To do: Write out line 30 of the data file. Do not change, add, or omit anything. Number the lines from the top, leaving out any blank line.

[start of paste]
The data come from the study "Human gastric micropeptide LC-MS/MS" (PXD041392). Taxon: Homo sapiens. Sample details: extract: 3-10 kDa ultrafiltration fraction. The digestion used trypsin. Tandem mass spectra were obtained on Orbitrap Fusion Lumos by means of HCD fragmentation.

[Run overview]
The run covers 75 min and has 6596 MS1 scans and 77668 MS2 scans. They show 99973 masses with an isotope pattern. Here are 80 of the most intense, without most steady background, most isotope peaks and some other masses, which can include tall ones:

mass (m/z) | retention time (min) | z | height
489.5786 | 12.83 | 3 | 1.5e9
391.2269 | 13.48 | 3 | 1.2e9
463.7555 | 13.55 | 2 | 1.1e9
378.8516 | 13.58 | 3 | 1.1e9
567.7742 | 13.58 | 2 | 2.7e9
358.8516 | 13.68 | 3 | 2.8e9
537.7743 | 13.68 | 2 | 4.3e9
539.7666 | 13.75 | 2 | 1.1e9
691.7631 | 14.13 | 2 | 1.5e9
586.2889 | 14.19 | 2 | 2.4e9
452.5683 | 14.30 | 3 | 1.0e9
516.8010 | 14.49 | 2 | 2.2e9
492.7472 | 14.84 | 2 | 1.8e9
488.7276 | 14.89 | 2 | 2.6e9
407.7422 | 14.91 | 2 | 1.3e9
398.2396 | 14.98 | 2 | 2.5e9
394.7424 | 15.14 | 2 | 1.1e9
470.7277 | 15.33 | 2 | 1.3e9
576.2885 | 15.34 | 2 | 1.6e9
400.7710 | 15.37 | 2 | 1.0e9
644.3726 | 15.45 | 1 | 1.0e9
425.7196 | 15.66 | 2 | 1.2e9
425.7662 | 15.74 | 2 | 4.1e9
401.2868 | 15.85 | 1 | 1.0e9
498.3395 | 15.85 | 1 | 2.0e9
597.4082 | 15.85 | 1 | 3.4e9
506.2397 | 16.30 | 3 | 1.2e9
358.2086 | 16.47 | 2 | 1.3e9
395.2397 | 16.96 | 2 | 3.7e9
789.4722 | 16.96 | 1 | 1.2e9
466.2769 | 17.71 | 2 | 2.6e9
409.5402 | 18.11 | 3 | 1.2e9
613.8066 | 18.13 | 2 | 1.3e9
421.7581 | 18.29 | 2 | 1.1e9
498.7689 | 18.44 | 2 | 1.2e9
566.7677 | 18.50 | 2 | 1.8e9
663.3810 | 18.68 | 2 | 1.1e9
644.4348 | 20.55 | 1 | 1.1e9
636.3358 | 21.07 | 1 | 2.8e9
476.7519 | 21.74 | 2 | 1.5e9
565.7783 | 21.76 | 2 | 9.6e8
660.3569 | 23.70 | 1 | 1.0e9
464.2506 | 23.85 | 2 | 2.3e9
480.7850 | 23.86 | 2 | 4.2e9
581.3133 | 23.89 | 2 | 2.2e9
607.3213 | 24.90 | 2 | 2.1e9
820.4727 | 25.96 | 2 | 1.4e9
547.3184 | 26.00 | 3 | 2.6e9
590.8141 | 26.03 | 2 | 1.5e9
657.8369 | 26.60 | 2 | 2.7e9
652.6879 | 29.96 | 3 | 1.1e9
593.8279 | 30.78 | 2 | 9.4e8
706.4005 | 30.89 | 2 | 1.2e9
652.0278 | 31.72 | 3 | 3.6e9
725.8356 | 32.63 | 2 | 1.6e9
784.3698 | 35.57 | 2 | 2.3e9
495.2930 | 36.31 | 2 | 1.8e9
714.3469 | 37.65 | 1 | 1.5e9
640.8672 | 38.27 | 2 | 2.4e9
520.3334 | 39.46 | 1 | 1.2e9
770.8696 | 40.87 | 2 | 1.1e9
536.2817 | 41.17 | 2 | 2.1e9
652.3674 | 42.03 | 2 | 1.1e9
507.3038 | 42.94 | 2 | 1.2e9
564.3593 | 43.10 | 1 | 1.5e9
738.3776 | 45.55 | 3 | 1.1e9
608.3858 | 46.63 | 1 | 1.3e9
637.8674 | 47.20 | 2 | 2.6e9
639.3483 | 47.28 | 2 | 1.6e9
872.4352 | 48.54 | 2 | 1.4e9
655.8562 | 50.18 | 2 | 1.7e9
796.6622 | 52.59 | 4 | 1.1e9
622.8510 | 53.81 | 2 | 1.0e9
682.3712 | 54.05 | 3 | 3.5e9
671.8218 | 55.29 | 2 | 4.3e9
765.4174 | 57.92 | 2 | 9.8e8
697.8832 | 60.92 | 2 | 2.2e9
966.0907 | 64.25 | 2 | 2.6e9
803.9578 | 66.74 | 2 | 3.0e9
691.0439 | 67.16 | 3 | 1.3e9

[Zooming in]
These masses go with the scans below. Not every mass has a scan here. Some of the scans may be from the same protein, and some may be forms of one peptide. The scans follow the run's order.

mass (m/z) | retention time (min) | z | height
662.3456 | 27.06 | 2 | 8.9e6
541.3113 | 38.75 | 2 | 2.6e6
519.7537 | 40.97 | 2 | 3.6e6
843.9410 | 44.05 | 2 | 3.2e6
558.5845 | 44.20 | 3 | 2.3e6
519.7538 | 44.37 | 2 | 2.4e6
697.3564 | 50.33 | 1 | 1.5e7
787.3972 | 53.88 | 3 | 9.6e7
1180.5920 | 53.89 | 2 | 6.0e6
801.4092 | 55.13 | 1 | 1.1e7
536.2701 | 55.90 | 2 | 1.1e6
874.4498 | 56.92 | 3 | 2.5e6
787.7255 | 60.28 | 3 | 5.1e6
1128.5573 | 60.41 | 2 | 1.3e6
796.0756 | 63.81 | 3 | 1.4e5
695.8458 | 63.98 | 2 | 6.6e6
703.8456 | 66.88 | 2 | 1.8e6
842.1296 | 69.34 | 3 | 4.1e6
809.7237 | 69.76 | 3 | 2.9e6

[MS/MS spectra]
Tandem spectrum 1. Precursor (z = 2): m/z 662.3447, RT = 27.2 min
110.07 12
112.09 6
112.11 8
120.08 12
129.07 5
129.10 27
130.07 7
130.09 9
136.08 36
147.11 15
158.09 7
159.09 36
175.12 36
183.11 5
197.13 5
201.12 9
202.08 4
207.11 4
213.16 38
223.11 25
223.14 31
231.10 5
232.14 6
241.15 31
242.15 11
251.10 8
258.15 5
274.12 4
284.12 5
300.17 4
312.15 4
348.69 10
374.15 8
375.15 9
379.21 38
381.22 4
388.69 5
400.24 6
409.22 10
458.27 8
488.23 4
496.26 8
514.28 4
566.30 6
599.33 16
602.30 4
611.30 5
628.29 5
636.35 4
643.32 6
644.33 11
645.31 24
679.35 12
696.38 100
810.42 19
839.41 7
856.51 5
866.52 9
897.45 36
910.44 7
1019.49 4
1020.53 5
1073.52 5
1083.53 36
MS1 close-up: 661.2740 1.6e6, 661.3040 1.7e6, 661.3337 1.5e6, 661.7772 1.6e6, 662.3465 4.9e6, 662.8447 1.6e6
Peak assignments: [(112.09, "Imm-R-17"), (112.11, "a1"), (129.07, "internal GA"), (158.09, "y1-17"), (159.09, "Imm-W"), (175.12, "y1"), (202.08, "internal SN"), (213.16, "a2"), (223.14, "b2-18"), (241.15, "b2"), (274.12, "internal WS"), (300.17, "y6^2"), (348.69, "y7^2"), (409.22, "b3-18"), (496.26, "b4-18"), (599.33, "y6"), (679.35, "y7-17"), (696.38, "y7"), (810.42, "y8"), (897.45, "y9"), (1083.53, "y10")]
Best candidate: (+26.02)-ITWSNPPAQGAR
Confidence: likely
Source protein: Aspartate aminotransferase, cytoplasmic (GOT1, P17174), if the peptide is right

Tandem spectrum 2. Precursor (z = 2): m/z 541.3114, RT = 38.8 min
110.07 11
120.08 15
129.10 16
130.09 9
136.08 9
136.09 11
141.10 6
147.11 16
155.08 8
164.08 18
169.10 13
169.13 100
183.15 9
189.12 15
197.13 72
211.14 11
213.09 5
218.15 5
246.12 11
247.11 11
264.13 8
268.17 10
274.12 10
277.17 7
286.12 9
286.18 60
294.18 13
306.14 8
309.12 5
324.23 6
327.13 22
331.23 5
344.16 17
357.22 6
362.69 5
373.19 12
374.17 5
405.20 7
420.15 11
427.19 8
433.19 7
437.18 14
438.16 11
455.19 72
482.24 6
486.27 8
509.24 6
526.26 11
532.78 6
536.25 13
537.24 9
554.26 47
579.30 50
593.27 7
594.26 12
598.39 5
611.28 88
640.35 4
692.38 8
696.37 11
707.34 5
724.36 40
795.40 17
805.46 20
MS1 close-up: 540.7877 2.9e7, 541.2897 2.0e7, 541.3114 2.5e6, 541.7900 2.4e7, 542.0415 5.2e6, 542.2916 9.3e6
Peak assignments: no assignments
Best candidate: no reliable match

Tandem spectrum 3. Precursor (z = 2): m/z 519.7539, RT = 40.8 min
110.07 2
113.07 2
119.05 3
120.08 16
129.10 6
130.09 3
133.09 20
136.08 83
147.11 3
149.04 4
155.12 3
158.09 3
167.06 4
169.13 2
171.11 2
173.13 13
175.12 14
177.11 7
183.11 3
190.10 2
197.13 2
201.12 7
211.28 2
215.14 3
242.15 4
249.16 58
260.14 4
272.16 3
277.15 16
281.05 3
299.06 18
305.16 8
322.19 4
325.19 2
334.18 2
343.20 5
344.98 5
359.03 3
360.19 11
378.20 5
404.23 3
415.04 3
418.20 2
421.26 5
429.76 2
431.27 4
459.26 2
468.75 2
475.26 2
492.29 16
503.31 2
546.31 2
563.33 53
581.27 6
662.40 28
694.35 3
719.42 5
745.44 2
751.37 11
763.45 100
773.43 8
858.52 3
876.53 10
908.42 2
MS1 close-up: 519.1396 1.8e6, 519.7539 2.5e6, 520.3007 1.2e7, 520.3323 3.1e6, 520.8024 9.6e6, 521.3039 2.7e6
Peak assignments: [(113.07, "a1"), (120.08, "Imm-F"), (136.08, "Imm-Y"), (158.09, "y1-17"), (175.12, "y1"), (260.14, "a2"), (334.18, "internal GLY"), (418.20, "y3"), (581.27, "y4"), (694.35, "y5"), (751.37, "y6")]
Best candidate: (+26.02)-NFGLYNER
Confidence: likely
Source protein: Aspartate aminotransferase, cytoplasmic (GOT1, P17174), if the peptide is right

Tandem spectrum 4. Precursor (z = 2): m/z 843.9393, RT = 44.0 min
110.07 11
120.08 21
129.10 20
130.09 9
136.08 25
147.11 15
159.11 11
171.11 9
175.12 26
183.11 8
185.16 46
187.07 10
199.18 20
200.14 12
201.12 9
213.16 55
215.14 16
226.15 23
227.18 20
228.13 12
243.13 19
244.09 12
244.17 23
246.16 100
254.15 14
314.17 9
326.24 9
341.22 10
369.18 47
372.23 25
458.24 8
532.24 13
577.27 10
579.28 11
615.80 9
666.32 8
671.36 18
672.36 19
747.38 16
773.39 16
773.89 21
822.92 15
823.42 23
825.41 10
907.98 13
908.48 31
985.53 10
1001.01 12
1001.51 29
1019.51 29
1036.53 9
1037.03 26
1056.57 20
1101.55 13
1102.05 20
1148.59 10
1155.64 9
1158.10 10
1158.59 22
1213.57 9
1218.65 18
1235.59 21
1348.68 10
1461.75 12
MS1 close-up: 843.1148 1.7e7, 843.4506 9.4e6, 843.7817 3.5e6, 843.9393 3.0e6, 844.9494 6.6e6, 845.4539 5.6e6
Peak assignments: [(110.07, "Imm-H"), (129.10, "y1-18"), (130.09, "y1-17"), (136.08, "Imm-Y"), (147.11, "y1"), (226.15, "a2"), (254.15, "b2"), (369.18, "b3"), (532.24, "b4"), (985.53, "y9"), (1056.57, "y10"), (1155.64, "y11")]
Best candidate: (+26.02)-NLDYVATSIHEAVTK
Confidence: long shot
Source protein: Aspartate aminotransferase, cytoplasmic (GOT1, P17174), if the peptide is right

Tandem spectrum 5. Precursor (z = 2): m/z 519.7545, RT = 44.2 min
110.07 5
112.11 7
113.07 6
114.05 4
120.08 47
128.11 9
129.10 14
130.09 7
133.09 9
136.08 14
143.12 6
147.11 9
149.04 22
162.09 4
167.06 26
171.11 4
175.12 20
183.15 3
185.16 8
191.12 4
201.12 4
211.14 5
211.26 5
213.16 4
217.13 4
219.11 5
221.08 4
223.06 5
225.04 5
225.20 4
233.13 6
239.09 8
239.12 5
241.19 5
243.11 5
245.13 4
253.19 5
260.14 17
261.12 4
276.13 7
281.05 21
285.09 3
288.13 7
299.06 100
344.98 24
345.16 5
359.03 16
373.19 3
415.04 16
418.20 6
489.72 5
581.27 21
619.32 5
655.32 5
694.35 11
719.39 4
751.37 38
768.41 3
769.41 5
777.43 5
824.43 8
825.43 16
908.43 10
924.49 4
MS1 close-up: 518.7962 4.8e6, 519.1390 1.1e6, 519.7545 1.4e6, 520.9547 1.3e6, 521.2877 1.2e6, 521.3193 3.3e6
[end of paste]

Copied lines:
597.4082 | 15.85 | 1 | 3.4e9